]. The different observations in the indoor versus outdoor were considered as statistically
independent and multiple observations from the same individual in one hour were considered
as statistically independent of one another hour [
Environmental Data Collection
Ambient temperature and humidity were measured using a TES 1360A digital humidity/
temperature meter (TES Electrical Electronic Corp, Taiwan). Light intensity was collected by a
TES 1335 digital light meter (TES Electrical Electronic Corp. Taiwan). Temperature, humidity
and light intensity were examined at 09:00, 10:00, 11:00, 14:00, 15:00 and 16:00. The
temperature, humidity and light intensity were calculated by averaging each measurement per hour.
Ambient sound was measured using a TES-1351 sound level meter (TES Electrical Electronic
Corp. Taiwan) inside and outside of the enclosures. A low range measurement of 35±90 dB
(decibel units) and A-weighting were used to obtain a slow response and comparatively stable
sound level of giant panda house. The sound intensity was recorded in decibels at ten-minute
intervals and averaged all measurement per hour. The number of visitors were recorded by
counting the total number of people around the subject's enclosures in each hour.
The conventional statistics are applied for the effects of environmental measurements on each
individual test. Total seven giant pandas were observed and then each giant panda was
examined independently, the descriptive statistics are reported.
PASW Statistics software for Windows (version 17.0, SPSS Inc.: Chicago, IL, USA) was
applied in the statistical analysis. All data were determined for assumption of normality by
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one-sample Kolmogorov-Smirnov test and homogeneity of variance by Levene's test. The
duration and frequency of each behavior were calculated for one hour observation period. All
data including environmental factors and behaviors were tested to be non-normally
distributed, thus non-parametric data was transformed by arcsine, square root or logarithm.
However, for most data were still non-parametric after transformation, non-parametric analysis
was then used to analyze all data. Generalized Linear Models (GLMs) were conducted to
examine the relationship between behavior and environmental factors. Mann-Whitney U test was
used to compare the environmental factors between indoor enclosure and outdoor enclosure.
Nonparametric Kruskal-Wallis tests were used to determine the individual difference within
samples. There were no significant differences in the stereotypic behaviors based on gender
and age (P>0.05). Wilcoxon signed ranks test was performed to compare the difference of
behaviors and environmental variables between indoor enclosures and outdoor enclosures.
The Mean±SE was reported for the untransformed data. All values (P<0.05) are presented in
Differences between Outdoor Enclosures and Indoor Enclosures
More than 522 hours of data were collected from seven giant pandas in five months, with each
panda being observed for seventy hours on average. The sum of duration of all four stereotypies
(Pacing, Head-toss, Head-weaving, and Door-directed) between outdoor and indoor enclosures
exhibited similar trends in different periods (Fig 1). The duration and frequency of stereotypic
behaviors in outdoor enclosures were significantly higher than those in indoor enclosures (Z =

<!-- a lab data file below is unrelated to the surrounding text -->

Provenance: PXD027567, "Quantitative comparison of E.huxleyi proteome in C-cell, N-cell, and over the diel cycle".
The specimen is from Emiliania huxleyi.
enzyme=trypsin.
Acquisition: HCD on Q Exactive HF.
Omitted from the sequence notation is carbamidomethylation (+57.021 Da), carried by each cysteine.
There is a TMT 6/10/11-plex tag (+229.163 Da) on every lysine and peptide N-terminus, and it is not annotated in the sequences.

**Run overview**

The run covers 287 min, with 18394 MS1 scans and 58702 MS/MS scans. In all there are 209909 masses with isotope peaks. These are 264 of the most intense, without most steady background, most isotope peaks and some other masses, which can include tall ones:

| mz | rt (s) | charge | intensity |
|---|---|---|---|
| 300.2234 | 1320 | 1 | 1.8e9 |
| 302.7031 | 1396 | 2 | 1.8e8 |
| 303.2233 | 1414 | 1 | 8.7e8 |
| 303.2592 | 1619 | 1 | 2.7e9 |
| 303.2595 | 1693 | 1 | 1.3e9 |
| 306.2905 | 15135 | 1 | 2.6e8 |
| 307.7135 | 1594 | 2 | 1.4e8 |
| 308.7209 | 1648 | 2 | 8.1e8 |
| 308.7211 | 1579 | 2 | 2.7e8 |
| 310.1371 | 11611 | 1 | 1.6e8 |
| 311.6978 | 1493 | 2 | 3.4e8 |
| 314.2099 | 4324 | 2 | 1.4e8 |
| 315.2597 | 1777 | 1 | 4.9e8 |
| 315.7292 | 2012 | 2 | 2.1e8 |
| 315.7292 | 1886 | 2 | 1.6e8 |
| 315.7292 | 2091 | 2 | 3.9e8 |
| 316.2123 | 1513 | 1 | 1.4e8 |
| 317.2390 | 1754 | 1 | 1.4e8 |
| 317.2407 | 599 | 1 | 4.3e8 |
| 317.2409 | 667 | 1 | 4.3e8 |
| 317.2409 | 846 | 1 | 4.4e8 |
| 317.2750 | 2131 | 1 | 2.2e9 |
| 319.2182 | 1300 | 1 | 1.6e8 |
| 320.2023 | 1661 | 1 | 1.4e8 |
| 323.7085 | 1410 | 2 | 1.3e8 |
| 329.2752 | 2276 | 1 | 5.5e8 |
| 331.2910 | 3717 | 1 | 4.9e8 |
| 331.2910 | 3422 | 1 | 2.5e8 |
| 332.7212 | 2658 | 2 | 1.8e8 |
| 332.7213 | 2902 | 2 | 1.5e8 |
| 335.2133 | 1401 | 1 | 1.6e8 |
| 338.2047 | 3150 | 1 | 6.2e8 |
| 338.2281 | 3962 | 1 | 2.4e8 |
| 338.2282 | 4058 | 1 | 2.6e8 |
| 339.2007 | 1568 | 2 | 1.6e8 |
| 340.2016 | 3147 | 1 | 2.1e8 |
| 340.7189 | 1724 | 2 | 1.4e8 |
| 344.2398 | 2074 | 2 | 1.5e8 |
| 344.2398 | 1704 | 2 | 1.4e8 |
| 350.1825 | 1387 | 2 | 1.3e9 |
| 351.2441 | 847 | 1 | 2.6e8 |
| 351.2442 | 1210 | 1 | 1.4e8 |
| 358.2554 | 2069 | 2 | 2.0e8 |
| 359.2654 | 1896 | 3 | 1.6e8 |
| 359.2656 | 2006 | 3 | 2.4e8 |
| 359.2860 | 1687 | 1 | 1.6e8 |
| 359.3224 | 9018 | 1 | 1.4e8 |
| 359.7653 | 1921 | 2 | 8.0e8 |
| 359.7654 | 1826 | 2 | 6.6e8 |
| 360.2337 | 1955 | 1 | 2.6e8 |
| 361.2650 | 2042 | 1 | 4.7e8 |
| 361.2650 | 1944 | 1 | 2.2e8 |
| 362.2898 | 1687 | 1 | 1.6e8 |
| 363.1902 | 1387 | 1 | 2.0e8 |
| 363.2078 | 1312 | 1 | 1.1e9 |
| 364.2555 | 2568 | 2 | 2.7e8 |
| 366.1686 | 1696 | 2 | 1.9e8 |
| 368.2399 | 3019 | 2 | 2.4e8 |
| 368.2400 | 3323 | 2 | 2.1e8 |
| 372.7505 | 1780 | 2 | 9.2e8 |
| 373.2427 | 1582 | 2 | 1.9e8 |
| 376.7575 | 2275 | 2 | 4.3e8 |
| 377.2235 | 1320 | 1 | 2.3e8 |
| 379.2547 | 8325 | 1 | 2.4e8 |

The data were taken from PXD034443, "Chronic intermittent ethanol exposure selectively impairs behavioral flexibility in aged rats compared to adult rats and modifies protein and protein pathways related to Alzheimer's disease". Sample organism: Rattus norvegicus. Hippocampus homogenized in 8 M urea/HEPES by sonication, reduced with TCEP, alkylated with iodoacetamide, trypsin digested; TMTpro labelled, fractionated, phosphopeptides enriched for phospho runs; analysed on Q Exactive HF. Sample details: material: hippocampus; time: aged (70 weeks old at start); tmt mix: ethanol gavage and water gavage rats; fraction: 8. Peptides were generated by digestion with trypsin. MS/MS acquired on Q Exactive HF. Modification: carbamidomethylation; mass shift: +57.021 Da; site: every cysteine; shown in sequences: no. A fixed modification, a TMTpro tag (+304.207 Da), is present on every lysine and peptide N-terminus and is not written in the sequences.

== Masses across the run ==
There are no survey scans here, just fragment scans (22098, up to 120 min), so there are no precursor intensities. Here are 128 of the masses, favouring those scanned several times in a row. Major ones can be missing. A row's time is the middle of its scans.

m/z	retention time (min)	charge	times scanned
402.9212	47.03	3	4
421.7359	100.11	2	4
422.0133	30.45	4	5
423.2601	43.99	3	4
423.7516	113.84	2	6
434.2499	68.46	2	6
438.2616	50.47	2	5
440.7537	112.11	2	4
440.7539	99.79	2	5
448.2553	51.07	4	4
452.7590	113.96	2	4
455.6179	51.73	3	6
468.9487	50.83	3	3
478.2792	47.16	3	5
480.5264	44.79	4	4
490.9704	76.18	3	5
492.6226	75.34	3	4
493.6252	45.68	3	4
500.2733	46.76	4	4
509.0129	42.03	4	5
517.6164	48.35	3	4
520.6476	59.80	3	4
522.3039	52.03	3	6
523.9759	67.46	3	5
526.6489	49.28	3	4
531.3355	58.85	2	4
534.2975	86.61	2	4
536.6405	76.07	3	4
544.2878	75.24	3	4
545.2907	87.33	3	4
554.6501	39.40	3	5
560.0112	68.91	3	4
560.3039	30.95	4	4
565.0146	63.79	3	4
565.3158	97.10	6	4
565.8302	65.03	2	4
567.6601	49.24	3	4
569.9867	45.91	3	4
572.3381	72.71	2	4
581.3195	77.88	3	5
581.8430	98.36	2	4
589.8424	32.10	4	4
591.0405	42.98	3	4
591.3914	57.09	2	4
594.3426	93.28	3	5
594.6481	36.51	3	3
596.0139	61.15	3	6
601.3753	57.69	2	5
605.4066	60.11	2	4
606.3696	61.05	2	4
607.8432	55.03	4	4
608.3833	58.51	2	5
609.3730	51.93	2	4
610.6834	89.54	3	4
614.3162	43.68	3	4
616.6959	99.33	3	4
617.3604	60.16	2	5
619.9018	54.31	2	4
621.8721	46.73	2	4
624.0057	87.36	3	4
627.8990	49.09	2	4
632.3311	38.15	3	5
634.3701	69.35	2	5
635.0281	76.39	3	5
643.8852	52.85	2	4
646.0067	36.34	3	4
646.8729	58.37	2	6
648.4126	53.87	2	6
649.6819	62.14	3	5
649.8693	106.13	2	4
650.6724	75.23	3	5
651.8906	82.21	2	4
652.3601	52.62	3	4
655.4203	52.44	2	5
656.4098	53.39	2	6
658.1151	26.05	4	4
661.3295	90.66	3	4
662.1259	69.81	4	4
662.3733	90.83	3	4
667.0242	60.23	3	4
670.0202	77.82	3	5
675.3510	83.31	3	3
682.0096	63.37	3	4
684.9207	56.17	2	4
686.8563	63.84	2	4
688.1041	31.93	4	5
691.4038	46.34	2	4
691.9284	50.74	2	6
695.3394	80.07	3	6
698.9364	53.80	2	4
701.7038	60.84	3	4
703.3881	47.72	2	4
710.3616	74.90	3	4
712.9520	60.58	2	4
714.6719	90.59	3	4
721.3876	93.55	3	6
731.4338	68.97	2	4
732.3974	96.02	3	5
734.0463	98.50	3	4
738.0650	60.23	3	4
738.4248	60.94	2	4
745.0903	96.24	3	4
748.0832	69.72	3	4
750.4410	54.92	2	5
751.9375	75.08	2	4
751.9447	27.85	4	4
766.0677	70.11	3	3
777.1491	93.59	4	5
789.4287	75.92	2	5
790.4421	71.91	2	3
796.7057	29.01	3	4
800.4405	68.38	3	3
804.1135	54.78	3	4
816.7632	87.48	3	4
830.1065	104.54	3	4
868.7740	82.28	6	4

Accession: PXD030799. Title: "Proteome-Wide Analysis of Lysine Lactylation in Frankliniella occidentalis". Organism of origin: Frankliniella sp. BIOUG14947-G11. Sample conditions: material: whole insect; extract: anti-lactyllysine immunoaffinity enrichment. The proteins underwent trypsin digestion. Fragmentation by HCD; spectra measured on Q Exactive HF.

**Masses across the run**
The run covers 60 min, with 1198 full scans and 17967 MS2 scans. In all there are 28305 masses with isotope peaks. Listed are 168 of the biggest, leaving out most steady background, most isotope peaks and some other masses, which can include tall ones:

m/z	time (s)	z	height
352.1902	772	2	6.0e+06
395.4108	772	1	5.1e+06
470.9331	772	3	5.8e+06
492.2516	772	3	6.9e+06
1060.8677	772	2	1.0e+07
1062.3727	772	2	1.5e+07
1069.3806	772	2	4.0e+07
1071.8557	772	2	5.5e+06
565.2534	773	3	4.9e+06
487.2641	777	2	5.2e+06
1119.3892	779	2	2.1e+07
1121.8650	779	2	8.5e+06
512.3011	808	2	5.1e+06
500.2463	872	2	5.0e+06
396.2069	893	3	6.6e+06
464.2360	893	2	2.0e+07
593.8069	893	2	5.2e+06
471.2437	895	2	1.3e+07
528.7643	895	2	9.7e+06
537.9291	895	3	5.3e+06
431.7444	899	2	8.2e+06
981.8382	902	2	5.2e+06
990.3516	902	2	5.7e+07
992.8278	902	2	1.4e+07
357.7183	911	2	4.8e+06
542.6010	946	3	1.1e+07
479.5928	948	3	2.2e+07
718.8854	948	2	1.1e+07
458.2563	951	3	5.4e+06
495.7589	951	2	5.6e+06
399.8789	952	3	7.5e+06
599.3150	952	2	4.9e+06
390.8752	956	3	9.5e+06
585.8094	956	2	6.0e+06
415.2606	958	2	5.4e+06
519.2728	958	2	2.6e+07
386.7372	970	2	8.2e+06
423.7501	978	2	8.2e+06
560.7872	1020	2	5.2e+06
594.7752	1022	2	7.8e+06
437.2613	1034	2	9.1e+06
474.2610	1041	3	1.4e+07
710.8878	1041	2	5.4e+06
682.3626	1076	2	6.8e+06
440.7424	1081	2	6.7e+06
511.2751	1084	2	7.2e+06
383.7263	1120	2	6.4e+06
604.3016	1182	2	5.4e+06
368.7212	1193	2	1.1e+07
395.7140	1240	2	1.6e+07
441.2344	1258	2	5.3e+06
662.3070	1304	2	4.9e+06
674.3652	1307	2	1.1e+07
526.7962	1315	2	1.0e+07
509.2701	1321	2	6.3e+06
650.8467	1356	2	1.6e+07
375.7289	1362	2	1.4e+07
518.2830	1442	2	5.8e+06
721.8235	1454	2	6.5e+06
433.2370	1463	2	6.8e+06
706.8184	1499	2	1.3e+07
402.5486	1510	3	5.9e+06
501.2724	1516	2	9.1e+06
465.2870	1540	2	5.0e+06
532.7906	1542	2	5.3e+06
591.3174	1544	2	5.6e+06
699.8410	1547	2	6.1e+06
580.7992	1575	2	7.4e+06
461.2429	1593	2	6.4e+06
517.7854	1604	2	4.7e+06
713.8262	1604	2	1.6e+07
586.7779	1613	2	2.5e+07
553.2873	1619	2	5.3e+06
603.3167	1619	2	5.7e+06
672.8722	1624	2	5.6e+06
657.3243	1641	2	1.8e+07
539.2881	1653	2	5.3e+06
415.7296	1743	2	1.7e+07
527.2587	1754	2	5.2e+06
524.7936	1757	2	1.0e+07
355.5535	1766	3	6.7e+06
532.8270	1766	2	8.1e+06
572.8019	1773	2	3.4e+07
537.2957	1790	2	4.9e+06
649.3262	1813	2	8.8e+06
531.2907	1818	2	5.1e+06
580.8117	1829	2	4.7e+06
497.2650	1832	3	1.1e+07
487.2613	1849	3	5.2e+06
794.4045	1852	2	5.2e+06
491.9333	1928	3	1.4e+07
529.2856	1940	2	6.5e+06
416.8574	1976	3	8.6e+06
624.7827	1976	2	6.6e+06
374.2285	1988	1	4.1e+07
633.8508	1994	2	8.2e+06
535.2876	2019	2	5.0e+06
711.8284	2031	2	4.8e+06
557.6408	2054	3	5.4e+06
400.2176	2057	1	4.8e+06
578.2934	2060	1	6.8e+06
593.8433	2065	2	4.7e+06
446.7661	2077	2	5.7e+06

-5.381, P<0.001; Z = -6.651, P<0.001; respectively). Particularly, giant pandas showed
significantly higher duration (Z = -5.737, P<0.001; Z = -7.477, P<0.001; respectively, Fig 2) and
Fig 1. The duration of stereotypies in different periods between outdoor enclosures and indoor
enclosures. Standard errors are represented in the figure by the error bars attached to each sign. Diamonds
represent outdoor enclosures, circles represent indoor enclosures.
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Fig 2. The duration of stereotypies between outdoor enclosures and indoor enclosures. The dark column
represents the mean duration of stereotypies in outdoor enclosures. The wall column respresents the mean
duration of stereotypies in indoor enclosures. Standard errors are represented in the figure by the error bars
attached to each column. There was a significant difference in the duration for head-toss and pacing between
outdoor enclosures and indoor enclosures(P<0.05).
frequency (Z = -5.697, P<0.001; Z = -7.550, P<0.001; respectively, Fig 3) for head-toss and
pacing in outdoor enclosures. By contrast, there were no significant differences in the duration for
door-directed and head-weaving (Z = -0.498, P = 0.619; Z = -0.869, P = 0.385; respectively; Fig
2), but the frequency of door-directed in outdoor environment was higher than those for indoor
enclosures (Z = -3.557, P<0.001, Fig 3).
There was a significant difference in environmental factors between indoor enclosures and
outdoor enclosures (Table 4). Light intensity of outdoor enclosures was significantly higher
than that of indoor enclosures (Z = -19.652, P<0.001, Table 4). However, the humidity, sound
intensity and number of visitors for external enclosures were significantly lower than those for
internal enclosures (Z = -3.392, P = 0.001; Z = -11.973, P<0.001; Z = -2.440, P = 0.015;
respectively, Table 4). Temperature of the indoor enclosures was higher than that of the outdoor
enclosures from February to mid-March, but lower from mid-March to May. However, there
was no significant temperature difference between both enclosures (Z = -1.771, P = 0.077).
The relationship of Environmental Factors and Stereotypies
In this study, environmental temperature ranged between -2.38ÊC and 29.20ÊC (Table 4).
Ambient temperature negatively related with duration of pacing, but positively correlated with